«The entire auto industry is getting ready for something called ITS-Intelligent Transportation Systems. This is the convergence of the highways with the Net. My car already has voice recognition for the phone system ("call home") and can log on to the Net. Some cars already have global positioning systems which tell you which turn to take. Toll booths scan your information and ensure collection of tolls at 70 milles per hour. And most N-Geners will travel in vehicles which sense the road, traffic, and other conditions, and drive themselves. This is not science fiction - it is already in prototyping and development» (Tapscott, 1997: 25)
«Many people think the new media and television are analogous because they both involve screens. For example. the term screenagers has been used to describe today's youth. TV viewers and Net surfers alike have been called couch potatoes. (...) Those who say that the Net is all about a bigger crop of couch potatoes not only have a cynical view of humanity, but they ignore the budding experience with interactive technologies. Unfortunately for these commentators and fortunately for kids, the similarities between the two technologies end with the screen. In fact, the shift is more like from couch potato to Nintendo jockey.
Tv is controlled by adults. Kids are passive observers. In contrast, children control much or their world on the Net. It is something they do themselves; they are users, and they are active. They do not just observe, they participate. They inquire, discuss, argue, play, shop, critique, investigate, ridicule, fantasize, seek, and inform. This makes the Internet fundamentally different from previous communications innovations, such as the development of the printing press or the introduction of radio and television broadcasting. These latter technologies are unidirectional and controlled by adults. They are very hierarchical. inflexible, and centralized. Not surprisingly, they reflect the values of their adult owners. By contrast, the new nedia is interactive. malleable. and distributed in control.(...) This distinction is at the heart of the new generation. For the first time ever, children are taking control of critical elements of a communications revolution» (25-26)
«For the first time ever, children are taking control of critical elements of a communications revolution» (Tapscott, 1997: 26)
Diz Fred Jacobs: «Our recent Tech Poll continues to show that while radio is still the primary source for new music for more than half of our respondents, however, there are many other outlets that are playing a role in exposure:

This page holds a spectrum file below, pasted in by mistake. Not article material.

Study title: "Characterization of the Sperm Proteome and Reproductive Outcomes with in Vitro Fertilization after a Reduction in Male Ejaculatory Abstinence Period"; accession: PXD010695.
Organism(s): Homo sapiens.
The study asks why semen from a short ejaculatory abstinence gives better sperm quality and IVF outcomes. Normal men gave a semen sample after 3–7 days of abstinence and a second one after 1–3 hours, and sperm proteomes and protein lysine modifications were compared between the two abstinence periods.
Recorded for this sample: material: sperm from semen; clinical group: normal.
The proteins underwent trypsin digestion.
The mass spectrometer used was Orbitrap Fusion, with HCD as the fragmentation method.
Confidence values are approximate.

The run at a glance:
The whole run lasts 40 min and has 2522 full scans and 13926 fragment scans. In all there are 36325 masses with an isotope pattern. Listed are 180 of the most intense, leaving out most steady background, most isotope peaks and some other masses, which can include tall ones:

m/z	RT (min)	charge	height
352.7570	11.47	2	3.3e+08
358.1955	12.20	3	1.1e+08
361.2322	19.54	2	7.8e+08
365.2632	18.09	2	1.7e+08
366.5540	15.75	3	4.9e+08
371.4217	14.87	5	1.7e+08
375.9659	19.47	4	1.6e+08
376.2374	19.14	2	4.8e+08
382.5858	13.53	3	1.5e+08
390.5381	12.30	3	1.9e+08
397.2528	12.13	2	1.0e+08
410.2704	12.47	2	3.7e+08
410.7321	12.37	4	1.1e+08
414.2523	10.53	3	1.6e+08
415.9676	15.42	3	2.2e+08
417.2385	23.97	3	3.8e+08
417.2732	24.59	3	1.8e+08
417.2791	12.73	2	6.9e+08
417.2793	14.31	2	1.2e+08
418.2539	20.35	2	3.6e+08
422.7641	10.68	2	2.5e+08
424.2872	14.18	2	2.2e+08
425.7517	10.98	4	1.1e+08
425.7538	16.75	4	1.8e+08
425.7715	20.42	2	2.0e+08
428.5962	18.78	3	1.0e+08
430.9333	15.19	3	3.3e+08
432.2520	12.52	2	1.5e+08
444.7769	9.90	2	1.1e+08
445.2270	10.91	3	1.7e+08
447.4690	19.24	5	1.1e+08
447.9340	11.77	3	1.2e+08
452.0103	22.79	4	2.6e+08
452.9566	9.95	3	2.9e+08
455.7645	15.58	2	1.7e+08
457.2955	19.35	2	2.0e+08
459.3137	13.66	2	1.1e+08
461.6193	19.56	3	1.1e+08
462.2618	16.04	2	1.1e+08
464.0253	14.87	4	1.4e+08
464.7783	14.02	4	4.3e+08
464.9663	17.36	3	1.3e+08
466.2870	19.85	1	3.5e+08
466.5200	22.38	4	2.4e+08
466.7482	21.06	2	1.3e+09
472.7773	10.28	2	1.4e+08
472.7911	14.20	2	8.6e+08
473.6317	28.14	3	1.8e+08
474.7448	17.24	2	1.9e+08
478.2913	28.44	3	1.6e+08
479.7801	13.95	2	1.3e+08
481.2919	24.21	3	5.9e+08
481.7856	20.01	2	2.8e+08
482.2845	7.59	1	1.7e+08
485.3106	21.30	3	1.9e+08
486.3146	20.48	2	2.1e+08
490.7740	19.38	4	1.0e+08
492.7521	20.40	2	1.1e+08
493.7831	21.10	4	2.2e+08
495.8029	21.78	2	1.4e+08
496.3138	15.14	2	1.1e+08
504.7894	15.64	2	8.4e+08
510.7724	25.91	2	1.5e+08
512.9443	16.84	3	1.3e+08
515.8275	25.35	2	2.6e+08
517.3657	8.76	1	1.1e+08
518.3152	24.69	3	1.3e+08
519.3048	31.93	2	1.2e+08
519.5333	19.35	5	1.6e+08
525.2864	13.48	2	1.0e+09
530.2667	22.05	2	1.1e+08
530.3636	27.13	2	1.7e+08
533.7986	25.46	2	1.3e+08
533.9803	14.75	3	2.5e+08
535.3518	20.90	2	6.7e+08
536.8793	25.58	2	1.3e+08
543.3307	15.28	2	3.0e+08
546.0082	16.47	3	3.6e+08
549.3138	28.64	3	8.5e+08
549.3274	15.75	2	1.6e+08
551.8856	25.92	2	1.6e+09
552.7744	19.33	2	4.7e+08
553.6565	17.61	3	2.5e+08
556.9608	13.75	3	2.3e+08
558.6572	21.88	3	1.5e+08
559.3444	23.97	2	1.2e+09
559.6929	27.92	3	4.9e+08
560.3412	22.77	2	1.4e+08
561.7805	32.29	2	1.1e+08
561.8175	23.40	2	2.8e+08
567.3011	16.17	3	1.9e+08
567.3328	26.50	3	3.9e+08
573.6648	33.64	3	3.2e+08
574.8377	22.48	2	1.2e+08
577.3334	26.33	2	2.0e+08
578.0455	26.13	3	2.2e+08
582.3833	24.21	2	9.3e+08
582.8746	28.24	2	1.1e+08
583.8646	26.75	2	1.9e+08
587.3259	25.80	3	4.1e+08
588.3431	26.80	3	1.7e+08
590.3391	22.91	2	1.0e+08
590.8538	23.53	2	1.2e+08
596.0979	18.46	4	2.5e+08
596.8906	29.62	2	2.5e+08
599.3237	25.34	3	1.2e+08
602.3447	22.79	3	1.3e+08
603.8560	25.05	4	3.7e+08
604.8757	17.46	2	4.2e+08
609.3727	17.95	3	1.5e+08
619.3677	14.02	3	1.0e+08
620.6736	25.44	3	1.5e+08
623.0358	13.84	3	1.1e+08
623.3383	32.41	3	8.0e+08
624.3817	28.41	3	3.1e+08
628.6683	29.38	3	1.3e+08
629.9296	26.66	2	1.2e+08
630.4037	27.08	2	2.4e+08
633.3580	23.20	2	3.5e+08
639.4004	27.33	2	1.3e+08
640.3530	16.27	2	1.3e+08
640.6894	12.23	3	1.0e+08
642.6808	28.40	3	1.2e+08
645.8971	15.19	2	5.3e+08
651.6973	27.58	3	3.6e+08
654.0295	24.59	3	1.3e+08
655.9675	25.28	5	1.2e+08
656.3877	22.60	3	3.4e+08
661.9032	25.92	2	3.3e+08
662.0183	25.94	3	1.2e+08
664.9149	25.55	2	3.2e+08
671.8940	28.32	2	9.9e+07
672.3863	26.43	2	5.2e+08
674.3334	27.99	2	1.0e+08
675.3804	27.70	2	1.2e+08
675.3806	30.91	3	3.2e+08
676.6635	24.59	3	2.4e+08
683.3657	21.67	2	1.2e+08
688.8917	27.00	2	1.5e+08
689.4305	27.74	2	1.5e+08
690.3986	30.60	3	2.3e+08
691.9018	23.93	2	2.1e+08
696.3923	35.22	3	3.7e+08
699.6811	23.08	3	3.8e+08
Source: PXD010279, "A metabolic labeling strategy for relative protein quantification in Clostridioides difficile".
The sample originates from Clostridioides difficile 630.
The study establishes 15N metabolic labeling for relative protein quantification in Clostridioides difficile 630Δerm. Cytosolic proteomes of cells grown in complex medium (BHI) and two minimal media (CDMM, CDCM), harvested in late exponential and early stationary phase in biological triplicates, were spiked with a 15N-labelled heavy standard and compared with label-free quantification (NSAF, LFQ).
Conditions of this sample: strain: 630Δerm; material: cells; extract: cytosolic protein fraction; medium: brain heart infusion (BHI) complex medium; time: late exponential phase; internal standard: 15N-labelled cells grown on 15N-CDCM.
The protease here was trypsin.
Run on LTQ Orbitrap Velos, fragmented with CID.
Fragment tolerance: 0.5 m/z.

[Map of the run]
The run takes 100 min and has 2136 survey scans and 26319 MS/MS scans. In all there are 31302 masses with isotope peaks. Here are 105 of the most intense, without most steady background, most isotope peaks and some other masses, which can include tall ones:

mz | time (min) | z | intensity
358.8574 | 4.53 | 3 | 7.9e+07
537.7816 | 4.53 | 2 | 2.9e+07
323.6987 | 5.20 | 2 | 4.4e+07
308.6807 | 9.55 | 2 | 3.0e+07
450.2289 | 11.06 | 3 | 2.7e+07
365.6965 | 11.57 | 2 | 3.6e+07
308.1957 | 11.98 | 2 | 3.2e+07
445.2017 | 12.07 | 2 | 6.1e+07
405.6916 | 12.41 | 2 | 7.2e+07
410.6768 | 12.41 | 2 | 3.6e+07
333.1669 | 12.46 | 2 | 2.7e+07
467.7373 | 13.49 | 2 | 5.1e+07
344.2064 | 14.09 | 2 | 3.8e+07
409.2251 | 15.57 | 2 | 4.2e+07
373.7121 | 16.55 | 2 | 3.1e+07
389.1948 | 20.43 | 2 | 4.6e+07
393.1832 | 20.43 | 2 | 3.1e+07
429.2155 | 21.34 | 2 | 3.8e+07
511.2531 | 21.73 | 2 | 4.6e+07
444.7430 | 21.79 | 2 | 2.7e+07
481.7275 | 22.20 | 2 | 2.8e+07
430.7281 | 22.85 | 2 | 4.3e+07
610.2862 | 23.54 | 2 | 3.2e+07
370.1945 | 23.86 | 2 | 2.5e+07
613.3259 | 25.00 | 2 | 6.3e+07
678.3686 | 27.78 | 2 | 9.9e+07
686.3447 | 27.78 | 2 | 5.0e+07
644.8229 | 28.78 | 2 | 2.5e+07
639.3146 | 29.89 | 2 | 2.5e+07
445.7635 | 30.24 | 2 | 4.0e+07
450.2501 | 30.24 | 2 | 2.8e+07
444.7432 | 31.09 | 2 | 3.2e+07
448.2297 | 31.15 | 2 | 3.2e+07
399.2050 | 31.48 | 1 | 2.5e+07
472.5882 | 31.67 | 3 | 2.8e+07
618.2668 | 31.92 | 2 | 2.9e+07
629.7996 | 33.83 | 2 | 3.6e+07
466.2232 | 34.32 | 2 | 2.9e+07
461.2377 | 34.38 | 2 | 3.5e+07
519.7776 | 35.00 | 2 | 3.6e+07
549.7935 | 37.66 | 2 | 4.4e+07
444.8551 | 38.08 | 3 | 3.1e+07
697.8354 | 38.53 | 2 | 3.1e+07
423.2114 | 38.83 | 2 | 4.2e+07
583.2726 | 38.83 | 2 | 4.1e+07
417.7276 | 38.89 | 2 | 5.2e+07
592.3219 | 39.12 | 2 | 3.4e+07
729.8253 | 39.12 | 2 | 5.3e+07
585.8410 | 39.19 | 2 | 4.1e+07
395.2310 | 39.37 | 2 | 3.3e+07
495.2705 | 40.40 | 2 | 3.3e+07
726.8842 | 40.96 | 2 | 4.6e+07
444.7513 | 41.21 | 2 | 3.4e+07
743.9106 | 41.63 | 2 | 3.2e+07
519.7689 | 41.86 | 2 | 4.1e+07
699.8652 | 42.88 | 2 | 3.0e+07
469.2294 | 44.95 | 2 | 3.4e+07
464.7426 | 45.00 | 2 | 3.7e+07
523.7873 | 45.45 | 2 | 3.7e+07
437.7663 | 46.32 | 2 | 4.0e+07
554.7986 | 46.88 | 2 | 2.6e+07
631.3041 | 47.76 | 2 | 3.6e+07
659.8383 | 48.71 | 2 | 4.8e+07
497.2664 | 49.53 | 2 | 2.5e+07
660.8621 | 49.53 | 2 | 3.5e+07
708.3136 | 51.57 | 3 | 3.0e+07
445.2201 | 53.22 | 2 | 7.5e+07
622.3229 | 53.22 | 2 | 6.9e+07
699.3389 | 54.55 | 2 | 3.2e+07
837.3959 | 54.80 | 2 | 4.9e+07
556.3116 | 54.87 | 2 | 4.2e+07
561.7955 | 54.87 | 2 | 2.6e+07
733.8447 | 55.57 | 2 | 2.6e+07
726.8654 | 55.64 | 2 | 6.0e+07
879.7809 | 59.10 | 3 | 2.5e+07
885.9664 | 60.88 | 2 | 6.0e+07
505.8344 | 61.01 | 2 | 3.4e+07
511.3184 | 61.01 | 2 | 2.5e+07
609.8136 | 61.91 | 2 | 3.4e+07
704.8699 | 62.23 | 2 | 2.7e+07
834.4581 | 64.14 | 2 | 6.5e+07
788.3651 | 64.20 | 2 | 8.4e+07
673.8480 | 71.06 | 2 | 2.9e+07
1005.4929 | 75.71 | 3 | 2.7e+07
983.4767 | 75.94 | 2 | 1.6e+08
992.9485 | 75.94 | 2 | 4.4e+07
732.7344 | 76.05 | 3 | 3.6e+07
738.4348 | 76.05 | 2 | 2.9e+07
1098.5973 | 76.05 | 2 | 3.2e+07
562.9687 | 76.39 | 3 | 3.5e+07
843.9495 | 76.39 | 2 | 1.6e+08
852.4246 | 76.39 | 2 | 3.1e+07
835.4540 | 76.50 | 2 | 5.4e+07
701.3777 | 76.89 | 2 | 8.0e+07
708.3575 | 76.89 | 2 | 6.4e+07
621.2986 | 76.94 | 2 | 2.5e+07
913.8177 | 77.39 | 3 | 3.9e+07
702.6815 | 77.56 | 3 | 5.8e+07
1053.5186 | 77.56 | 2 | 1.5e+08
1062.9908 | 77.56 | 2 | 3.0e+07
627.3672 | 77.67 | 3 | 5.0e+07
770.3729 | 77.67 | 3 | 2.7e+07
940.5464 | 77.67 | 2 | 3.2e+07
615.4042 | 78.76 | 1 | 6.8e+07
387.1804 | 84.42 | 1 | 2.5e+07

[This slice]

Vem isto a propósito do esforço da cadeia de cafés Starbucks de se ligar à música: «After signing Paul McCartney to launch its new record label, coffee retailer Starbucks is planning to make sure that as many people as possible hear the former Beatle's latest album. The coffee giant will host a worldwide listening party on June 5 for McCartney's new Hear Music-released album, "Memory Almost Full," with more than 10,000 Starbucks stores in 29 countries set to participate in the event by playing the disc for customers all day long.»
«Microsoft has now sold one million Zunes, an early benchmark that comes one month ahead of schedule. The accomplishment is somewhat unspectacular, though Microsoft quickly assumed a modest growth forecast following a soft initial reception last fall. "It's a good start. It's not an overwhelming start," said Robbie Bach, president of Entertainment and Devices at Microsoft in an interview with the San Francisco Chronicle. "I'm not going to pretend it's some gigantic move." Meanwhile, Microsoft is investing more capital and brainpower into the development of the player. Just recently, the company attempted to perk the marketplace by introducing a pink Zune, a precursor to broader model updates. Microsoft is also pushing a strategy that will allow more control over its Chinese production.
Comparisons to the iPod are unavoidable, and incredibly lopsided. Since launching in 2001, Apple has shifted more than 100 million iPods, and the device has captured the imagination of consumers. That makes a competitive entrance incredibly tricky, though Microsoft is betting that the market will continue to expand. Meanwhile, all eyes are shifting towards the iPhone, a device that carries all the signs of another Apple smash. The iPhone will undoubtedly alter the playing field for mobile-based music, though it remains unclear if Apple will translate its dominance in stand-alone MP3 players into converged phones. Microsoft has not disclosed plans to unveil a converged mobile device, though it does distribute mobile-based operating systems. (Digital Music News, 28/05/07"Getting in the game at Microsoft", via